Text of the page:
Betting on sports is one of the most popular forms of gambling in the world. And for good reason. Unlike more traditional gambling, people often have feelings about the teams and stars they’re betting on. Both the money-making and the fan aspect are also what help drive fantasy sports. And StarStreet thinks they can tap into what people like about both with a different approach.
But don’t call it “betting”, founder Jeremy Levine is quick to note. These are “investments”, not “bets”.
One of last year’s TechStars graduates, we first noted StarStreet last June. What they’ve built is a stock market system for sports that uses real money. The first market was for the NFL, but it temporarily closes down when that season is over. So now they offer a NBA market. And beginning today they’re offering a MLB Market and a NCAA March Madness Market.
Oh, and StarStreet is getting some money of their own to help pay for the new features.
SV Angel and Jarr Capital have led a seed round of funding for the company, with angels Don McLagan, Andrew Blachman, Ben Littauer participating. It’s probably an easy investment — not bet — for these guys to make since StarStreet has a clear road to start making money. They take a 4 percent cut on the sale side of every trade (but there are no fees to buy, and no fees for depositing and withdrawing money from the system).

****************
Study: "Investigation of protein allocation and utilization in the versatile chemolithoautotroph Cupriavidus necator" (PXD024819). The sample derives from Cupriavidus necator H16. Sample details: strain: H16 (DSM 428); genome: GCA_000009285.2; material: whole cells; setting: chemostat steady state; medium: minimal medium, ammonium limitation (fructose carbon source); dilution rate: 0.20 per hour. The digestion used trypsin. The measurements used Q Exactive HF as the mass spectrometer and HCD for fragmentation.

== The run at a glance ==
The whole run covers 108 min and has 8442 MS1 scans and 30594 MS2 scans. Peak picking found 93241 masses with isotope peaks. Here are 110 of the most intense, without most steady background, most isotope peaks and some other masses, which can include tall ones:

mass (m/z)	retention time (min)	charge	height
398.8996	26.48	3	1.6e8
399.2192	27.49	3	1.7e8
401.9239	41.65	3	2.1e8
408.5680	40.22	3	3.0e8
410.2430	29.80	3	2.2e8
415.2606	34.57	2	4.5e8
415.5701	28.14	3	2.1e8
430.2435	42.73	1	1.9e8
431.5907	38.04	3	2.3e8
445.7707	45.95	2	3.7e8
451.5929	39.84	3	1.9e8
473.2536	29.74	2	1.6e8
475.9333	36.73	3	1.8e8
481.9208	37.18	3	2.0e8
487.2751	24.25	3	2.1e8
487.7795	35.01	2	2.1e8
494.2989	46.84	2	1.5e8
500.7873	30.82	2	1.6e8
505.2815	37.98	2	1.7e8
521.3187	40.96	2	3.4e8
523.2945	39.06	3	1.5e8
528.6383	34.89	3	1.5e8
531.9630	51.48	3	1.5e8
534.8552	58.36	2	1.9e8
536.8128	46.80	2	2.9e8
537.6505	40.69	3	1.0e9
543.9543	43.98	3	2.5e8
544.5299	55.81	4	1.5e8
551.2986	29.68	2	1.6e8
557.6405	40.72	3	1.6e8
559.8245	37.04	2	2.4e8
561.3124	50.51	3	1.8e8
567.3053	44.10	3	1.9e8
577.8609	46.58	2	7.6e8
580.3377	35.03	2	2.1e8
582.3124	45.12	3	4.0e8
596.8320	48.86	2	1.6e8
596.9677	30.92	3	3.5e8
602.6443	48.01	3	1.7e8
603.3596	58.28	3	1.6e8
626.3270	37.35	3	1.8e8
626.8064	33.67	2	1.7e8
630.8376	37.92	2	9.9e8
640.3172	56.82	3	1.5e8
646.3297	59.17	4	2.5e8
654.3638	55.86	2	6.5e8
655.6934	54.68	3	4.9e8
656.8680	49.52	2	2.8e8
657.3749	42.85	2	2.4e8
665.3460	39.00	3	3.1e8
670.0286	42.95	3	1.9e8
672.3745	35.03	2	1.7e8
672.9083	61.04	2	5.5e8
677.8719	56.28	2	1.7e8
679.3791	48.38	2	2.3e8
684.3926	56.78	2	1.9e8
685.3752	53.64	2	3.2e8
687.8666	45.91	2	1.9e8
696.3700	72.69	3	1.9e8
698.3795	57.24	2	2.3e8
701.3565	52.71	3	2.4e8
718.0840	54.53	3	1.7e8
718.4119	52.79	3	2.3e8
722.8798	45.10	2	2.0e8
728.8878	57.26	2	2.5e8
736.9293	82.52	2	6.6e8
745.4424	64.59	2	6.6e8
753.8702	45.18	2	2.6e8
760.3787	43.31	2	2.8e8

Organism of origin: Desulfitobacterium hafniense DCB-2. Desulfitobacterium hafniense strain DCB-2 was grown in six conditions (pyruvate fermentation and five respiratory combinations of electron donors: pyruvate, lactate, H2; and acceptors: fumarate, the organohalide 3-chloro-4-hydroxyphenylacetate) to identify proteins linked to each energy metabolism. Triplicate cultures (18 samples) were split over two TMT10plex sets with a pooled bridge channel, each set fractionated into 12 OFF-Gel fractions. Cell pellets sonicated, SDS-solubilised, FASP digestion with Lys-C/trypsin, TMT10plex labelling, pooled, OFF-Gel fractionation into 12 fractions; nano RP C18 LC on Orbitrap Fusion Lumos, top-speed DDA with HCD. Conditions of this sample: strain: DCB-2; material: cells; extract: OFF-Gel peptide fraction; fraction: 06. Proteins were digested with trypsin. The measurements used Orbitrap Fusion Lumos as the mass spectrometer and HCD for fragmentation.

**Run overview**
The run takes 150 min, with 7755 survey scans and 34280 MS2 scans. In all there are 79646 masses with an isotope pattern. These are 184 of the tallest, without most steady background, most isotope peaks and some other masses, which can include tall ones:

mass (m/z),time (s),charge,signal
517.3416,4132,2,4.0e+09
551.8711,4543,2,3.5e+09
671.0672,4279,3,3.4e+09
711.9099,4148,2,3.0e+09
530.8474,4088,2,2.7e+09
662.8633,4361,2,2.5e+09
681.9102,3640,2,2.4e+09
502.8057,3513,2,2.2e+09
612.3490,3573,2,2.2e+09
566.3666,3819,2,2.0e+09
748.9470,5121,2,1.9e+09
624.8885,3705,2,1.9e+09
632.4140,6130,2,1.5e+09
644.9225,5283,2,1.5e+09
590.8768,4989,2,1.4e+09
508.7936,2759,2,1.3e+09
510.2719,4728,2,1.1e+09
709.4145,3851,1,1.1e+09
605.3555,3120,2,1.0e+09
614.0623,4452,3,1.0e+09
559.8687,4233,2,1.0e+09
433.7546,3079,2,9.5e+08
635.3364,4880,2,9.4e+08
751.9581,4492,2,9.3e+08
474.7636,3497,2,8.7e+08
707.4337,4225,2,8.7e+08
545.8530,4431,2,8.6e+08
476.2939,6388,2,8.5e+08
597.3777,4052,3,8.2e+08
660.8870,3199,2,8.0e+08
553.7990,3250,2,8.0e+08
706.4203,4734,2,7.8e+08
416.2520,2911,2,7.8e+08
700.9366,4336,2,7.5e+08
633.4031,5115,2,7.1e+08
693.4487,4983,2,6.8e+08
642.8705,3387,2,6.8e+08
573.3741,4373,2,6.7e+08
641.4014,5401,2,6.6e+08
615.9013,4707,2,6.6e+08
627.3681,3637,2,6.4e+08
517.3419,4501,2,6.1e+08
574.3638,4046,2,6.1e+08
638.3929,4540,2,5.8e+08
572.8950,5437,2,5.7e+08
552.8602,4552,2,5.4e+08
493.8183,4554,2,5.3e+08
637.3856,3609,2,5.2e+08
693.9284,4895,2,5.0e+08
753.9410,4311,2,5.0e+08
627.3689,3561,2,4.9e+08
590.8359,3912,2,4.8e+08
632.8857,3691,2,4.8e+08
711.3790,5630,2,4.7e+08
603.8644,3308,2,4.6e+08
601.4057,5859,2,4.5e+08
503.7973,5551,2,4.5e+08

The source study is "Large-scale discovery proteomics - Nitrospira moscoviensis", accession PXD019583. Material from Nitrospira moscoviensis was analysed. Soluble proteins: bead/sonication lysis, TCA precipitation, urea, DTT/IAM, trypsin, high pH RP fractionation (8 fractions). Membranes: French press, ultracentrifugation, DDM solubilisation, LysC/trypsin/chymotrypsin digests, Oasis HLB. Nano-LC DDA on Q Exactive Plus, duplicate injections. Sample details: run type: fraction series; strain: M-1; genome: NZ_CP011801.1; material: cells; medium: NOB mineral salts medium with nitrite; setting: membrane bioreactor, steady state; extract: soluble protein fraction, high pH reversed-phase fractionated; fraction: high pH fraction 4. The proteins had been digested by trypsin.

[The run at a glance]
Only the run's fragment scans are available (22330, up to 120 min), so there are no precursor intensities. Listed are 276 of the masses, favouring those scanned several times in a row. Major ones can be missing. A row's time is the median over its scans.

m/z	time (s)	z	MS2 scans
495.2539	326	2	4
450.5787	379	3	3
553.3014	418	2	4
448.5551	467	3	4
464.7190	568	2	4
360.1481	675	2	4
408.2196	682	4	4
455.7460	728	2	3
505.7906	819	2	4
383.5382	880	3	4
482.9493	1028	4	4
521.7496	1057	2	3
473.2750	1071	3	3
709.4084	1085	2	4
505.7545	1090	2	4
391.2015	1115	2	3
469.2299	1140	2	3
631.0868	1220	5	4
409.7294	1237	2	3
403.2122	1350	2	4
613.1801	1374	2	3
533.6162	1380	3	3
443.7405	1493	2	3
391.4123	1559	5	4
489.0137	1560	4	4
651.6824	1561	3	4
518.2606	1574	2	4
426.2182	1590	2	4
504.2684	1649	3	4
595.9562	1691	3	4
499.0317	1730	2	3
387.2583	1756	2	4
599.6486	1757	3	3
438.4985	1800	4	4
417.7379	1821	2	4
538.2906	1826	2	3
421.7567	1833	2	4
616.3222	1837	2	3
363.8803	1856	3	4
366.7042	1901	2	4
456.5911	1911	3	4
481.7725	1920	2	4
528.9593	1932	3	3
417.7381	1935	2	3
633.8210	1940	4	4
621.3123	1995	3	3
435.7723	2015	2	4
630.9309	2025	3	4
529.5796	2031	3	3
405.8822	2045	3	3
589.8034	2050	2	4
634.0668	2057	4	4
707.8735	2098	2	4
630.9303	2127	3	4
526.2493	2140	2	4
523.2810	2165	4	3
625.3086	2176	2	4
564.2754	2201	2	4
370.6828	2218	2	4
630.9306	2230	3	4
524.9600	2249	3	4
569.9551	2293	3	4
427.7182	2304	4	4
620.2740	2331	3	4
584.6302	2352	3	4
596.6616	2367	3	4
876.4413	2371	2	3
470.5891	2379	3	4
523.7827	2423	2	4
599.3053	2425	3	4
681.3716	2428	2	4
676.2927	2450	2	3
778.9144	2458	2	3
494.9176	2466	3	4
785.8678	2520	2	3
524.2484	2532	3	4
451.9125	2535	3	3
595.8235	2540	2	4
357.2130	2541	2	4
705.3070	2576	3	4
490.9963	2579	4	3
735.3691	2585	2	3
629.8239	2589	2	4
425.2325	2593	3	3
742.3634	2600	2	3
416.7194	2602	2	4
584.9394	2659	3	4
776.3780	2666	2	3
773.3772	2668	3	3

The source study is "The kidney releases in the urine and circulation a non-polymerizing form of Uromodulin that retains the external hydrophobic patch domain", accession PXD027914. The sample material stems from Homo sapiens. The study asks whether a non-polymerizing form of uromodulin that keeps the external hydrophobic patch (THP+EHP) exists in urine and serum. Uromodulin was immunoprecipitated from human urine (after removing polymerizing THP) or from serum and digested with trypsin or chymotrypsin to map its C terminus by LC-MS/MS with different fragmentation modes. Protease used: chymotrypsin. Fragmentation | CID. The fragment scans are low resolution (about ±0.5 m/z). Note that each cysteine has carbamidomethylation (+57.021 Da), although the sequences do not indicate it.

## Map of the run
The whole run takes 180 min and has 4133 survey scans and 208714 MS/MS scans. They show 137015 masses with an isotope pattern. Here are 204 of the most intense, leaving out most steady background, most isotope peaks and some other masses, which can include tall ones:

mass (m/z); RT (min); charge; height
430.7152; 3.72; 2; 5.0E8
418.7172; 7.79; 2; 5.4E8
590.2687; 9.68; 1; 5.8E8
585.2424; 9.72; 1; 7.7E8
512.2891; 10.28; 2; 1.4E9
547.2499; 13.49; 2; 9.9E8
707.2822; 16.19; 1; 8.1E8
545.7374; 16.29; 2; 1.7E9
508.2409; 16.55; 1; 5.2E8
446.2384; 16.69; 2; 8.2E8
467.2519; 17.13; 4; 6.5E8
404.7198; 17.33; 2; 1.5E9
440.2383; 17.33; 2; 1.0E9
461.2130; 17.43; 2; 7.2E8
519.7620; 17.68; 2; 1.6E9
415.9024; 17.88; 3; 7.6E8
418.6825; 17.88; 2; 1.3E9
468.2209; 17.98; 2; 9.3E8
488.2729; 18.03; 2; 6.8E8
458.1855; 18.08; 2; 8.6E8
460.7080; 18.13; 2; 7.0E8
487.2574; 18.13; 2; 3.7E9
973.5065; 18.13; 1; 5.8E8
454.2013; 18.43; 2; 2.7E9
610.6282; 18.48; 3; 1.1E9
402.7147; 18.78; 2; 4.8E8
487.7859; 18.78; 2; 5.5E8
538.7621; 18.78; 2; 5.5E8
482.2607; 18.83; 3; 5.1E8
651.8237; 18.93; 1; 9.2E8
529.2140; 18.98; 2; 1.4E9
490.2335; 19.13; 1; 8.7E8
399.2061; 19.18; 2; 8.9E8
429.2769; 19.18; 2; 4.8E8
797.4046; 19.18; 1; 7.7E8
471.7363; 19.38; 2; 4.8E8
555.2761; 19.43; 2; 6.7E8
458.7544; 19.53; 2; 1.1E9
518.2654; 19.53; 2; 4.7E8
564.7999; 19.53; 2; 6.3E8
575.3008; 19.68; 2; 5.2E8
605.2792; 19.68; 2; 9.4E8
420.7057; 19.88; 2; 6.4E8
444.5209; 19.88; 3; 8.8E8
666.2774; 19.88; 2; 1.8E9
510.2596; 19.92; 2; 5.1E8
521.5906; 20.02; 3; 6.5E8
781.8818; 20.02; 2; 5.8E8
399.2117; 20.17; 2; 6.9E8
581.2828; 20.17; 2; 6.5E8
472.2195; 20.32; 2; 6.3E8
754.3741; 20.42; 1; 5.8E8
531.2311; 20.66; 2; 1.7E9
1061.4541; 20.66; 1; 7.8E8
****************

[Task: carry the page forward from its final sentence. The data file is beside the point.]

Others have tried this sports stock market idea before and it hasn’t worked. Notably, OneSeason lasted for, well, one season. But StarStreet believes their model will actually work because it’s a zero-sum market. With StarStreet, the total value of each sports’ market is constrained from the time of players’ “IPOs” until their “retirements” at the end of the season. (And IPO’s occur as a blind yankee auction, so everyone has a shot at getting a piece.)
In terms of legality, again, StarStreet is about investing and not gambling. “It is a game of skill (not chance) that does not depend on a single end outcome or result (like a bet does),” Levine says, noting that they’ve had plenty of lawyers vet the idea.
In fact, the non-gambling issue is why StarStreet’s NCAA market will only be for play money, and not real money. First of all, they can’t use the names of amateur athletes because unlike professional athletes, their names are not in the public domain. So that means you have to invest in teams, but because of the way the tournament works, some teams get eliminated before others and the money invested in them returns to the pool — that gets a little too close to gambling, Levine says.
Levine won’t say how much money they’re bringing in from the NBA market yet (the initial NFL market was done without their fee to test things out). He will say that engagement numbers are high though. “About 25 percent of the traders are active every single day, over 50 percent almost every single week since we launched real money,” Levine says.